|January 29th, 2021|
Throughout the last few weeks, ICAS has worked in tandem with ICAS members and small business advocates to effectively communicate to United States legislators and the Small Business Administration our belief that many of our member air shows are eligible to receive Shuttered Venue Operators Grants (SVOG) as detailed in the COVID relief bill signed on December 27.
The SVOG program provides up to $15 billion in grants (not loans) to “shuttered venues” that could not offer programming/performances in 2020 due to the pandemic, with eligible applicants qualifying for up to 45% of their gross earned revenue in 2019.
At this time, ICAS has not yet received any official confirmation that air shows do qualify for the program, but the opinions we have solicited and the research we have done thus far indicates air shows DO qualify. Ultimately, the decision remains up to the SBA, and we will likely not have a definitive answer until a member air show is approved for an SVOG grant.
The recent FAQ released by the SBA on the program provides some clarity on key issues, but may lead to confusion, as well. ICAS will continue to seek further clarification and guidance on behalf of our membership and will share as progress is made.
SVOG vs. PPP
As air show event organizers do their own research on the possibility of applying for a Shuttered Venue Operator Grant (SVOG), they will eventually have a choice to make: SVOG or Paycheck Protection Program (PPP). An entity cannot receive both an SVOG grant and a new PPP loan/grant in 2021.
The SVOG program is specific to live events that were not held in 2020. It has dedicated funding of at least $15 million with $2 billion or more set aside for entities/organizations with fewer than 50 employees. And, because eligible applicants may apply for a grant equal to as much as 45% of their gross revenue from 2019, it has the potential to provide more money than the PPP program. But SVOG is new and untested. The details of the program are not yet settled. Although the assessment of ICAS is that SVOG applies to air show event organizers who were unable to hold their events in 2020, we have not yet confirmed that assessment. The process and documents required to apply for an SVOG grant have not yet been released by the SBA. If an air show organizer opts to apply for an SVOG grant and is turned down (for whatever reason), that organization would be permitted to apply for a PPP loan/grant. But there is always the chance that PPP funds might be exhausted by the time the show has been turned down for an SVOG grant and applied for a PPP loan/grant.
The PPP program was launched in the spring of last year as a financial relief tool for businesses impacted by the pandemic. The program was used to distribute $380 billion to U.S. businesses of all shapes and sizes. It is an established program that has received additional funding as part of the COVID relief bill that became law late last month. The processes and the eligibility criteria are clear. If the recipient of PPP funds spends the disbursements as directed, a simple application and documentation process turns the funds from a loan into a grant. Prospective loan/grant recipients – whether they are applying for their first loan/grant or their “second draw” – may apply as early as right now. But, in most cases, the formula used to determine the loan/grant amount for an organization/entity will result in a smaller check from the government than the SVOG process. The pool of PPP funds is being accessed by almost every kind of organization and business in the country; the SVOG grants are limited to shuttered venue operators. And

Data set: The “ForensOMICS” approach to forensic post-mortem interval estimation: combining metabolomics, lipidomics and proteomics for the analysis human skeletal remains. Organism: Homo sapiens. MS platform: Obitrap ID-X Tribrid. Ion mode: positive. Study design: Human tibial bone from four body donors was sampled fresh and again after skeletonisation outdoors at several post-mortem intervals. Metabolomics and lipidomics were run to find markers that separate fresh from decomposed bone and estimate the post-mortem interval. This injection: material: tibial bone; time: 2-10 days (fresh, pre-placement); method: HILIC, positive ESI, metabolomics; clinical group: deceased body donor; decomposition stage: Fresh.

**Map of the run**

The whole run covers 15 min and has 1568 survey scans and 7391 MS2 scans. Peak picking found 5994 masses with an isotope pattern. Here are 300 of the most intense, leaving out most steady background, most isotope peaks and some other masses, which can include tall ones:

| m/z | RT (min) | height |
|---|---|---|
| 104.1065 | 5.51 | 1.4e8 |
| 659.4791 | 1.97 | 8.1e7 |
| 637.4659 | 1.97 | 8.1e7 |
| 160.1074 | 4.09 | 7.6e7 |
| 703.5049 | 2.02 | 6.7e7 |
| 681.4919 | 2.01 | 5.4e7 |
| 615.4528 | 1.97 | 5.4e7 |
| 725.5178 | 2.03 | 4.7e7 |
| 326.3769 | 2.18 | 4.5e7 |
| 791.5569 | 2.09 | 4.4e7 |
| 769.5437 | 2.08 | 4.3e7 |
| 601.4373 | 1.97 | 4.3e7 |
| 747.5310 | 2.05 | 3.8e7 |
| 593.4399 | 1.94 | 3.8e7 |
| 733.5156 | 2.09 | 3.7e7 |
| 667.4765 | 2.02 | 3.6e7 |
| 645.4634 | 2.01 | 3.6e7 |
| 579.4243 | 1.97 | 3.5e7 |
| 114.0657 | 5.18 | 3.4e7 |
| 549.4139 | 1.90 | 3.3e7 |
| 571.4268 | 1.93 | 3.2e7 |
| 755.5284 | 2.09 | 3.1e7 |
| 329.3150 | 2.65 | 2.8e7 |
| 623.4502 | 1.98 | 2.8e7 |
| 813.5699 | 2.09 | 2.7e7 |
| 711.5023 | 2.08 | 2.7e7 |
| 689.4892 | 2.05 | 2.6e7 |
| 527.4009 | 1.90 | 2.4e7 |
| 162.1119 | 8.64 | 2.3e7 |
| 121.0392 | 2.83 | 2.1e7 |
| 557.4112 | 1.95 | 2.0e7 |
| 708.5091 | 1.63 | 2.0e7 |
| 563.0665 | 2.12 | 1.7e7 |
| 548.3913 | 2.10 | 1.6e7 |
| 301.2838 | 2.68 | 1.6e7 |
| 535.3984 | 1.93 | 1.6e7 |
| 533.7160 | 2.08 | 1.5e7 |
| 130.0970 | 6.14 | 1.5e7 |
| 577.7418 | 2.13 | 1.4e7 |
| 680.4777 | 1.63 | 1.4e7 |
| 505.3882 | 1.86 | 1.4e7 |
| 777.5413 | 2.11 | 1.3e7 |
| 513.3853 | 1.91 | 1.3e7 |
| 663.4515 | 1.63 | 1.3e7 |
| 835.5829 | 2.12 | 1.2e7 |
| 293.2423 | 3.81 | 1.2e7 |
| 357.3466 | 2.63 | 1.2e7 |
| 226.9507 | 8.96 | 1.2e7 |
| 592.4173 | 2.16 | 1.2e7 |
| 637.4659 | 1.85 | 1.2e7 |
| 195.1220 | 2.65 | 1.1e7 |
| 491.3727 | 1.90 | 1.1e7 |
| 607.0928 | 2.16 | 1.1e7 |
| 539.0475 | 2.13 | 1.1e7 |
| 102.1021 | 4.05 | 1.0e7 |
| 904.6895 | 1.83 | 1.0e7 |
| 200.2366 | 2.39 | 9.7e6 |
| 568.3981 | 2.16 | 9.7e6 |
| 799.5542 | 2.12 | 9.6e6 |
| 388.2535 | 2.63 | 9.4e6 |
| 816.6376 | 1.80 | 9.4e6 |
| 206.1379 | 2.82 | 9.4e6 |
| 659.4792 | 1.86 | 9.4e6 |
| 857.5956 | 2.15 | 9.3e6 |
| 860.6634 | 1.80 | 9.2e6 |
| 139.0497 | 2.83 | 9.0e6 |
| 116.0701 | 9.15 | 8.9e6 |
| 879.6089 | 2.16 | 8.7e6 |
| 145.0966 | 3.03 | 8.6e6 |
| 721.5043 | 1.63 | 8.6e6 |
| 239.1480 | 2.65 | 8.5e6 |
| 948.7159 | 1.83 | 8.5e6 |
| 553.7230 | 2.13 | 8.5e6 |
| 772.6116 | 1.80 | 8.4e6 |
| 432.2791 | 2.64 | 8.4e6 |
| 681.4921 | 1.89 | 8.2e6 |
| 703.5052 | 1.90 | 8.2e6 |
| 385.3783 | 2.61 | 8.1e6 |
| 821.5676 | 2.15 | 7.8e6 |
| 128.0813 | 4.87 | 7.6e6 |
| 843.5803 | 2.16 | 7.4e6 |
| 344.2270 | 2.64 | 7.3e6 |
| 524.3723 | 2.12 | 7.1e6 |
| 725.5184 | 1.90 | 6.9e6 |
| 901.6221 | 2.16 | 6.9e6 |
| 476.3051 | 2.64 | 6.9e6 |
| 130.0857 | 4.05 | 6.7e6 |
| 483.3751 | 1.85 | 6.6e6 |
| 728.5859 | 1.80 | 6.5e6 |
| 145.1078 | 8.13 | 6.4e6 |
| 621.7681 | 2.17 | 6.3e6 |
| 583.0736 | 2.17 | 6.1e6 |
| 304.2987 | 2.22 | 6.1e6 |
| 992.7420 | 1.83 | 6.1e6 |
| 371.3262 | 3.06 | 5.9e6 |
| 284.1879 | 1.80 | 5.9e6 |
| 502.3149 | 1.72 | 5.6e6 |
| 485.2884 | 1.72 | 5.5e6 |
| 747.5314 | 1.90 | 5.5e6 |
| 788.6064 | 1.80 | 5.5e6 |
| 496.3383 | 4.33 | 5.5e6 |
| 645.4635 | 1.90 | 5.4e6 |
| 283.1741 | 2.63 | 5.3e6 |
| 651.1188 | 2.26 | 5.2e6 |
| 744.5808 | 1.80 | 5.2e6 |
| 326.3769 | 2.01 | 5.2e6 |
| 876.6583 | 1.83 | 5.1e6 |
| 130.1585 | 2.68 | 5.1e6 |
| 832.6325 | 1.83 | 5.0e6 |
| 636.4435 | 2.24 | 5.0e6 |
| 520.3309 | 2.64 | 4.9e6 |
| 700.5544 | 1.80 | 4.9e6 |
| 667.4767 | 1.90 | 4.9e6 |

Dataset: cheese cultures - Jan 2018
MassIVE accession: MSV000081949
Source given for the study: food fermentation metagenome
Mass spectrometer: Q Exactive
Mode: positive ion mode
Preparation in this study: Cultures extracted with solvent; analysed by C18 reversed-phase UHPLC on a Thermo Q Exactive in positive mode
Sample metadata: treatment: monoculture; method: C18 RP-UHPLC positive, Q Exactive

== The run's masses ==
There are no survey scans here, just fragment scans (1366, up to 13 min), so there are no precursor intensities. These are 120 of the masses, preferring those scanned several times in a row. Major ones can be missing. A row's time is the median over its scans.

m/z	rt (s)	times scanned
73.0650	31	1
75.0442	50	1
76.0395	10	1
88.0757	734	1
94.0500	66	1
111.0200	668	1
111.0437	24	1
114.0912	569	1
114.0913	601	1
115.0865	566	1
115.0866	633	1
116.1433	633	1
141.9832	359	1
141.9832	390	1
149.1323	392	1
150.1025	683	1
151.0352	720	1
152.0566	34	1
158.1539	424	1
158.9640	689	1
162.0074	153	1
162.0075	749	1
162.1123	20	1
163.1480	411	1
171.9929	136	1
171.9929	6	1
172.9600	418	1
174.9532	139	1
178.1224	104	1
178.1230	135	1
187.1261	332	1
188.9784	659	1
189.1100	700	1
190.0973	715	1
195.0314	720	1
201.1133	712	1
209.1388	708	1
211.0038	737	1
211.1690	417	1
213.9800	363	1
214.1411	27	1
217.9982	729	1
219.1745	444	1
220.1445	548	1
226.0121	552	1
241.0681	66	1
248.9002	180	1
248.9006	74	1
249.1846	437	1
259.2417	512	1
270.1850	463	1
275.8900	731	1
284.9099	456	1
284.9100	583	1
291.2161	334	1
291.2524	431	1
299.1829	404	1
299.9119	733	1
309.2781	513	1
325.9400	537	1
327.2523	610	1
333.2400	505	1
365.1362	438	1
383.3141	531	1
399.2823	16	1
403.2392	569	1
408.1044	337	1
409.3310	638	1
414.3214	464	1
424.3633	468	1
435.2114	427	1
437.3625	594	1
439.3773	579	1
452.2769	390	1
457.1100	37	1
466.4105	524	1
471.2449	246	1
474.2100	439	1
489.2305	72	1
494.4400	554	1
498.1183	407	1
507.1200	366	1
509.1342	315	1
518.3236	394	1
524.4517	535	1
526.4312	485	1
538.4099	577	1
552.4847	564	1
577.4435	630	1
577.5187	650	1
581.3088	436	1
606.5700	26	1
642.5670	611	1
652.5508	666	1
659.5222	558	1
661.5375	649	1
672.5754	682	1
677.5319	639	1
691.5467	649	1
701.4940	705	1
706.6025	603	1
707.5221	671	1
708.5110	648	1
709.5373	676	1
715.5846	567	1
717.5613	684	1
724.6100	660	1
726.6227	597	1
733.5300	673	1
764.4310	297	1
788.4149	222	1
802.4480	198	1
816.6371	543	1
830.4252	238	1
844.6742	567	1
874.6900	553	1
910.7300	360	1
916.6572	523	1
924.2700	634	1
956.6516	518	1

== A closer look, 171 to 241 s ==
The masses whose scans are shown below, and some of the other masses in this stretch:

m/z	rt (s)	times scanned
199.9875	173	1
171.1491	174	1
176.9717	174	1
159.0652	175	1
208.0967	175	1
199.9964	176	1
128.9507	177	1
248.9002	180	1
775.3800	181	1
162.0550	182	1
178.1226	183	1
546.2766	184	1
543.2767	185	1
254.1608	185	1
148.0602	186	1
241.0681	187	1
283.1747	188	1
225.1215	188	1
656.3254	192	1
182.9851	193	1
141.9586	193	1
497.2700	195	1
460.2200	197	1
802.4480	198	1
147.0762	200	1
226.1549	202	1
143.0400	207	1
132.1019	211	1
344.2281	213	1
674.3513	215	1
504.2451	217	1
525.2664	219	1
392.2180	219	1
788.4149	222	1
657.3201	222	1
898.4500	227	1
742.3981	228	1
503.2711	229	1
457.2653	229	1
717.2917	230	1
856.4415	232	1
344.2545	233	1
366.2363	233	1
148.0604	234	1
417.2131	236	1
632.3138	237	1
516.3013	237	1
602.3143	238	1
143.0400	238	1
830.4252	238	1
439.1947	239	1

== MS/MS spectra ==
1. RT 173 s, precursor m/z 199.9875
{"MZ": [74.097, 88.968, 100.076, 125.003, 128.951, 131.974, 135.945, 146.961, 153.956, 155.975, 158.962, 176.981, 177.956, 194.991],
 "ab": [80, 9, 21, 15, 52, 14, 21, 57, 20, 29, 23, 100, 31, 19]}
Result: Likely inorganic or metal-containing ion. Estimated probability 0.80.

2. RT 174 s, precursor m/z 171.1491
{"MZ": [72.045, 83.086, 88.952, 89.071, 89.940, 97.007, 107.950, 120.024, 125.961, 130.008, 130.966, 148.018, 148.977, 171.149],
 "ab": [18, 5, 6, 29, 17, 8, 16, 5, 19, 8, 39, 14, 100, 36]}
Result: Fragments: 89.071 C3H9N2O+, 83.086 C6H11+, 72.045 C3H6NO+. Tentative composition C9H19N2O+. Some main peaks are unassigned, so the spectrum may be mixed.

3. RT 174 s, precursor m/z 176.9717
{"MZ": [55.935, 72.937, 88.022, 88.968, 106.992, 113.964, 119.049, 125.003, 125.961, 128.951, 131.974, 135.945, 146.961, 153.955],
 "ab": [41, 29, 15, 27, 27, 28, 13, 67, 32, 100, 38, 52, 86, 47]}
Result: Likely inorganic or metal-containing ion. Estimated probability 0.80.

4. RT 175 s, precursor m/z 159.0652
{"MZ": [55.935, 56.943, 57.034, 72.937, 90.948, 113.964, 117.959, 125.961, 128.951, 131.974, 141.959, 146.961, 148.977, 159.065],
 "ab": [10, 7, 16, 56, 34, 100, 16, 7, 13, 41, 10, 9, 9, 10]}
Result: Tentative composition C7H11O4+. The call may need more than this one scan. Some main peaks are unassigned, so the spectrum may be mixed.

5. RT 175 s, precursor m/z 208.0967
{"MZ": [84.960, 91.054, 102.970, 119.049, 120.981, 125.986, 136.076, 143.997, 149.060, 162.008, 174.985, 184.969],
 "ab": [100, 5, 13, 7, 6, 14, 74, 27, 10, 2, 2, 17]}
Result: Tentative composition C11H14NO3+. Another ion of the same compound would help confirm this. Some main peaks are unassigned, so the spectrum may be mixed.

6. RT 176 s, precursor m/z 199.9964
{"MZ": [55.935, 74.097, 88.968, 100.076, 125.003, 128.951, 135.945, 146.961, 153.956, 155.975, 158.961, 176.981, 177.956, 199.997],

For both the SVOG and PPP, the vagaries of public policy and the ongoing challenges posed by the pandemic make it unclear how long the current funding will last or whether lawmakers will approve additional money for either program if and when the current funding is exhausted.
As discussed in a previous issue of Fast Facts, an organization cannot apply for both a PPP (after 12/17/20) and an SVOG. (To be clear, an organization that applied for and received PPP funding in 2020 may apply for SVOG funds in 2021 if they have not already submitted an application for the second round of PPP funding.) While the PPP is well-established, it will likely provide less money to an air show than an SVOG grant. Air shows must individually address the decision of applying for a PPP loan/grant that they will likely get vs. waiting to see if they qualify for an SVOG grant which would almost certainly generate more money for the show.
As the situation stands right now, a number of ICAS members have opted to apply for the PPP, foregoing their ability to apply for an SVOG grant. A number of members have decided to wait for additional details about the SVOG with the hope that they will qualify for that program and, potentially, receive a larger grant from it than they would have from the PPP program. The two main differences in the programs are that a) the PPP is a loan that can later be converted into a grant while the SVOG is purely a grant program and b) the amount of money an organization qualifies for under PPP is based almost entirely on payroll while SVOG grants are based on a percentage of all revenue from that event.